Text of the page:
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Subject: RE: Bert, John, Davy and me!
From: Bert
Date: 12 Dec 11 - 08:18 PM

Listen!!! around here I am Bert. If you are talking about someone else, you must make it clear.

It's just the same as Max is Max and Kendall is Kendall. If you are talking about another Max or another Kendall or another katlaughing please be polite and let us know so we don't go opening threads in which we have no interest.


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Subject: RE: Bert, John, Davy and me!
From: GUEST,roderick warner
Date: 12 Dec 11 - 08:48 PM

Dave Evans was nothing like Bert Jansch - he used different tunings for a start and had already evolved most of his style by 1963/4. If you ever get the chance ask Steve Tilston who knew him well and was influenced initially by him. Bert was a better songwriter, to be sure, and a totally different guitarist. As for comparisons with McColl - all subjective. To me when I hit London in 1965 as a young musician about to become a busker, McColl was some uncool bloke from a different era with a typically communist authoritarian way about him - clever in a narrow way but bossy. He wrote a semi decent pop song - Last Time etc but it took Roberta Flack to do it justice. Since then - my opinions haven't changed that much. Although the flame of 'folk', whatever that is in 2011, still burns occasionally. Just got back from a Magpie Lane gig at a local folk club in Leicestershire and they were superb.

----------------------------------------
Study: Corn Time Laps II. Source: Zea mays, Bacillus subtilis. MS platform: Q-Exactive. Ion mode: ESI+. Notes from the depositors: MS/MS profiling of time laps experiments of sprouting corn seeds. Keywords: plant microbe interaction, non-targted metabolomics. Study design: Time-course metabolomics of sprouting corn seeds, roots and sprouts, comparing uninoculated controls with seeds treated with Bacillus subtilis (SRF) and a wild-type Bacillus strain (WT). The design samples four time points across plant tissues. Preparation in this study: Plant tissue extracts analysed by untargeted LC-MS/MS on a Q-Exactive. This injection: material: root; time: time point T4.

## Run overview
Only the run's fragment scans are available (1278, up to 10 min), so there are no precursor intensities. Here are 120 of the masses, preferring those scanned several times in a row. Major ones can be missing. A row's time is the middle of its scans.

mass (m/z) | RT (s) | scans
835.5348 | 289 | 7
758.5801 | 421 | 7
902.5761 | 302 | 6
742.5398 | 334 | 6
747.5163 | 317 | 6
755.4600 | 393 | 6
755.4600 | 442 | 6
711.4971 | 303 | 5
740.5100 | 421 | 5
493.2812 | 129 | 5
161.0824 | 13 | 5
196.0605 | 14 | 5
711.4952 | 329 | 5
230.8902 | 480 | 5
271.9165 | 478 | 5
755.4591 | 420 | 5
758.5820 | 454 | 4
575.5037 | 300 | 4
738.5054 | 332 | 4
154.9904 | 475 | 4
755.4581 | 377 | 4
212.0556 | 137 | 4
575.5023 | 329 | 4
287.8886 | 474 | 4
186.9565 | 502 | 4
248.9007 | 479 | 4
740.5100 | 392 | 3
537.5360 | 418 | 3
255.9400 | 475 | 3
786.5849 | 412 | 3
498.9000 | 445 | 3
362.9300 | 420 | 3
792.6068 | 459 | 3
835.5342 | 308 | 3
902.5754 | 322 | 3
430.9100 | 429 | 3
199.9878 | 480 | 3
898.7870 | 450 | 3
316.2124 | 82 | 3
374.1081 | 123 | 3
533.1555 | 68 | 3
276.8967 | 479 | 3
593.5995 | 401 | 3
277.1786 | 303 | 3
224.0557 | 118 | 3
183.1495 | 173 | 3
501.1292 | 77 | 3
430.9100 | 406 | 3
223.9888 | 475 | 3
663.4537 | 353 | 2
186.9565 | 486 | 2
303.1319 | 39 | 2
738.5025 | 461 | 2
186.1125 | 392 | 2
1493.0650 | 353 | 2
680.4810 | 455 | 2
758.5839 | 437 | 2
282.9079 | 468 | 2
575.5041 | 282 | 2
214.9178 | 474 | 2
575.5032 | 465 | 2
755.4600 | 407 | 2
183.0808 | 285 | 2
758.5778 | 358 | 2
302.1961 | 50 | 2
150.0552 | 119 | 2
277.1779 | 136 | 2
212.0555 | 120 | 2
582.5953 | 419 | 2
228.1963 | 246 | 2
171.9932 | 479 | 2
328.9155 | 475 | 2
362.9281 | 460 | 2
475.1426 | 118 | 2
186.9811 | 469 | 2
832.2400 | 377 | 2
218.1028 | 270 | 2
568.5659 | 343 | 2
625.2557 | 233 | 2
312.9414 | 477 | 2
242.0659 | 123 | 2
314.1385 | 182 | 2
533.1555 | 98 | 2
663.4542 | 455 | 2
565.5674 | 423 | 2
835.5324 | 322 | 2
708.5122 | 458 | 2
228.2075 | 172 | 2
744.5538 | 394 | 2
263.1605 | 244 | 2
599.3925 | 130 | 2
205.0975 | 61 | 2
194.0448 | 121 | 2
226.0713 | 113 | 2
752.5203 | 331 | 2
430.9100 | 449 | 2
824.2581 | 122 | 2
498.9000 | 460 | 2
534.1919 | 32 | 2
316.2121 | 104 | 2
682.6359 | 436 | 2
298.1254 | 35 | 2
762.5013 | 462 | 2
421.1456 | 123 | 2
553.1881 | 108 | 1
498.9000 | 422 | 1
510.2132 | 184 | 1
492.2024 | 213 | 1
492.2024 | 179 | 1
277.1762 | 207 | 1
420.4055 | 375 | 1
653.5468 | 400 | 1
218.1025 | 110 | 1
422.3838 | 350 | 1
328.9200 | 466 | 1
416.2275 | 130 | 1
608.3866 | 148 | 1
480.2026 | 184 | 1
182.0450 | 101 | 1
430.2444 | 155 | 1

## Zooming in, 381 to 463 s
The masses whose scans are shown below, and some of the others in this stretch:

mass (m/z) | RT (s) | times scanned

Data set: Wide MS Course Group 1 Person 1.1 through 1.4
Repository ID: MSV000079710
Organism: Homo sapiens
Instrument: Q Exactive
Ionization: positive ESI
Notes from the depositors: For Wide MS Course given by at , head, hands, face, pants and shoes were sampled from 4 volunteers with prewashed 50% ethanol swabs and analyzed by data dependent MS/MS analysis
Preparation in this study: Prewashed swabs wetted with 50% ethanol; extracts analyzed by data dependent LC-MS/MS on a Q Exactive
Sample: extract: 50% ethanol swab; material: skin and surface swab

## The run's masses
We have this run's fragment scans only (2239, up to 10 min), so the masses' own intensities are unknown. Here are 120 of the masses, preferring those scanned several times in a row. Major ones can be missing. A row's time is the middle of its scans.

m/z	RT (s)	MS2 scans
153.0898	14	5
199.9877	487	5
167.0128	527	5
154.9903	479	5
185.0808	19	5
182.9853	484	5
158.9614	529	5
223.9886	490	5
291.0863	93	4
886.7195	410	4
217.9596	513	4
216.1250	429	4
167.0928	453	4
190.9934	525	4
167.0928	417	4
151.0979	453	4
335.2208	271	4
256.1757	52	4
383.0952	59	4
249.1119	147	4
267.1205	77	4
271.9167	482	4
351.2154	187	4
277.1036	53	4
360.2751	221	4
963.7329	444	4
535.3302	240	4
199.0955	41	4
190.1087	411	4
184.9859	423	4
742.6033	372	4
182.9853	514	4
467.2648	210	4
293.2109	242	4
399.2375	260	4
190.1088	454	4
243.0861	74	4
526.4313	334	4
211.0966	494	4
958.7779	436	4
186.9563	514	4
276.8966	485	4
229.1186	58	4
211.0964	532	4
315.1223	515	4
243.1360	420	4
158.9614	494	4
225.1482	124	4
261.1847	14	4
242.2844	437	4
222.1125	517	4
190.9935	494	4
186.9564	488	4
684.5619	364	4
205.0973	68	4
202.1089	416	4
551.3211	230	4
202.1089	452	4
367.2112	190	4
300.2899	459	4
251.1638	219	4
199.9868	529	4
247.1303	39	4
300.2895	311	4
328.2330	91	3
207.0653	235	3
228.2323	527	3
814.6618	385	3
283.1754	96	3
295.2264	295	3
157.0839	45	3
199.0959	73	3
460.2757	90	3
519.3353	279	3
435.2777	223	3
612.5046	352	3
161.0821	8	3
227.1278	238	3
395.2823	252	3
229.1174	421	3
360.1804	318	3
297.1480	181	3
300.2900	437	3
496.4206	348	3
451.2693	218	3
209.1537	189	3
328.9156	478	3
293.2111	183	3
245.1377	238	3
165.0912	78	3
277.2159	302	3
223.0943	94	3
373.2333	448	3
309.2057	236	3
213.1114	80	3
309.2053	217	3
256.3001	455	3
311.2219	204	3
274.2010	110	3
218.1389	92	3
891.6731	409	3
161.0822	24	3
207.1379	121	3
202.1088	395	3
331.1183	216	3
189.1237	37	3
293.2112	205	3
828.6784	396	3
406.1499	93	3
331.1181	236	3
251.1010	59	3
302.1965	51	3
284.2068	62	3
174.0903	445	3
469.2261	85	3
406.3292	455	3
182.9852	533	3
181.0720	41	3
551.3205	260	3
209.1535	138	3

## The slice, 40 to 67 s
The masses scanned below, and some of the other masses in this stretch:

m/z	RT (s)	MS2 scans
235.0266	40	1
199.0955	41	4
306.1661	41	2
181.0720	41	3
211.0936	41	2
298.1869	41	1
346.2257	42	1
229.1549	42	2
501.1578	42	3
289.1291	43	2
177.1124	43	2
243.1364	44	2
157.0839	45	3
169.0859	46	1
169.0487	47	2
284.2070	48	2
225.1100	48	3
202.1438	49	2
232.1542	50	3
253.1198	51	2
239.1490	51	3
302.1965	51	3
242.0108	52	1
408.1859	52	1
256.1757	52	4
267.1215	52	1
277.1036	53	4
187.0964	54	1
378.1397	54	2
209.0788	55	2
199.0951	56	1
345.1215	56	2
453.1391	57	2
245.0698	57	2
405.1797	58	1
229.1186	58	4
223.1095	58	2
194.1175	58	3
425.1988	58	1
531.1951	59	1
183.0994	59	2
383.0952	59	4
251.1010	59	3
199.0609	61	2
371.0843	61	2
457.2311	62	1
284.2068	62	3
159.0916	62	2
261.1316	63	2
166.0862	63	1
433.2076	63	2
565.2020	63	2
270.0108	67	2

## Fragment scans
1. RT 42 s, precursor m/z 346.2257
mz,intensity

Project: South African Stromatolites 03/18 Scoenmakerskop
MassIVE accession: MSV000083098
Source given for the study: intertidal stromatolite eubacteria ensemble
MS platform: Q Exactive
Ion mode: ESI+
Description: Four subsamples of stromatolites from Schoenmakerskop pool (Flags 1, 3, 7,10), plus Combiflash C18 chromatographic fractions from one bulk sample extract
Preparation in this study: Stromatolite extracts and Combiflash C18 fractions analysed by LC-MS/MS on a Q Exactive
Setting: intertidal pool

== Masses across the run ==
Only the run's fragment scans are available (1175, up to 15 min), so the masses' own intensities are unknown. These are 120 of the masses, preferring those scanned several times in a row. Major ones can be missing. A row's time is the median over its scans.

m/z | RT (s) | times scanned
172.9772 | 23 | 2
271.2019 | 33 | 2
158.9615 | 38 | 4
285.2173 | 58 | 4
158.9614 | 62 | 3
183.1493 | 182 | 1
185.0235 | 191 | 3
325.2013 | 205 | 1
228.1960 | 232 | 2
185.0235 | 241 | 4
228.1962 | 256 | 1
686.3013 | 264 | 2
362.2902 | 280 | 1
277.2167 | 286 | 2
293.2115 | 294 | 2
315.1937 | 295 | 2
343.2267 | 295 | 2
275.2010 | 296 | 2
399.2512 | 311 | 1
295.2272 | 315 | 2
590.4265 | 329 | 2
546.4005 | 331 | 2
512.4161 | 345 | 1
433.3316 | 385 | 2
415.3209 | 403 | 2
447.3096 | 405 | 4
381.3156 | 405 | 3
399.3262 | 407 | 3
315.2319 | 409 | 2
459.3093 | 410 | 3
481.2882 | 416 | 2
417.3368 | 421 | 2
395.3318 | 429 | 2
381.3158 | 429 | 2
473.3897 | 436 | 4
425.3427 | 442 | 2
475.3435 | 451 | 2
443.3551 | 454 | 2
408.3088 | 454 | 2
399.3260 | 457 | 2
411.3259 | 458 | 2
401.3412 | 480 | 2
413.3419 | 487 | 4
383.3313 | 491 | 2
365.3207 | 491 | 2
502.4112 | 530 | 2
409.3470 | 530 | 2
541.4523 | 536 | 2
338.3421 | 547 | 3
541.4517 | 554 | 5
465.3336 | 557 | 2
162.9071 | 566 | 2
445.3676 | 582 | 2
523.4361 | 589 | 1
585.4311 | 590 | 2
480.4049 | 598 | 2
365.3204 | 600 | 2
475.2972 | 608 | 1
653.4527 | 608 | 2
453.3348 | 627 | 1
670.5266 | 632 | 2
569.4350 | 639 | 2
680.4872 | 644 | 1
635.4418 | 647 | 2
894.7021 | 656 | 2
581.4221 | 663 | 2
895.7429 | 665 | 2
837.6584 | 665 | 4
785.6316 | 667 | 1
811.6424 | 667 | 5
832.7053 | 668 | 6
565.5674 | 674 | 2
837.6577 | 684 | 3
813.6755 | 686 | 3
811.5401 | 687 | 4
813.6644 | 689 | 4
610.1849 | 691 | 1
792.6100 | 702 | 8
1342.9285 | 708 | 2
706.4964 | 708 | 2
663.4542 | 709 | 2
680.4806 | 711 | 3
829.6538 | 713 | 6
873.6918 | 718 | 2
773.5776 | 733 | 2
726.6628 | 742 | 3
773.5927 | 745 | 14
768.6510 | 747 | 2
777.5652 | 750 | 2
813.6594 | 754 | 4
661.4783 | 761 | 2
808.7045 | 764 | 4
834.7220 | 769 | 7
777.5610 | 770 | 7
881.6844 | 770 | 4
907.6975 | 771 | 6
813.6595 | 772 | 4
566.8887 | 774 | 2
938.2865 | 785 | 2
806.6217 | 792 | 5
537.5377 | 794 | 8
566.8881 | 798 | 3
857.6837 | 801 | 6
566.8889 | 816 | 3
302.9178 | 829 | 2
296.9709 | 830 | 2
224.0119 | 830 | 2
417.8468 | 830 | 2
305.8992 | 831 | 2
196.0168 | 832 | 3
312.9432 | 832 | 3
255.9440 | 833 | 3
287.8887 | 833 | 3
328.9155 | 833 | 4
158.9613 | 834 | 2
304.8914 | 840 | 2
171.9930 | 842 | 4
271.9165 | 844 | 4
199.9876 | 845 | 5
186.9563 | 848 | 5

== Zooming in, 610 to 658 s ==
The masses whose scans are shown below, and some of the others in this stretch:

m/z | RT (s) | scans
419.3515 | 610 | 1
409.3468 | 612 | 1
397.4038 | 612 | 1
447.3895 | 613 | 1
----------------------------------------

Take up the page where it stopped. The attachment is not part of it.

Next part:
Oh - saw Mark Newman back in the old days as well - good blues/ragtime stuff which mightily impressed us budding guitarists and he surfaced again sometime back.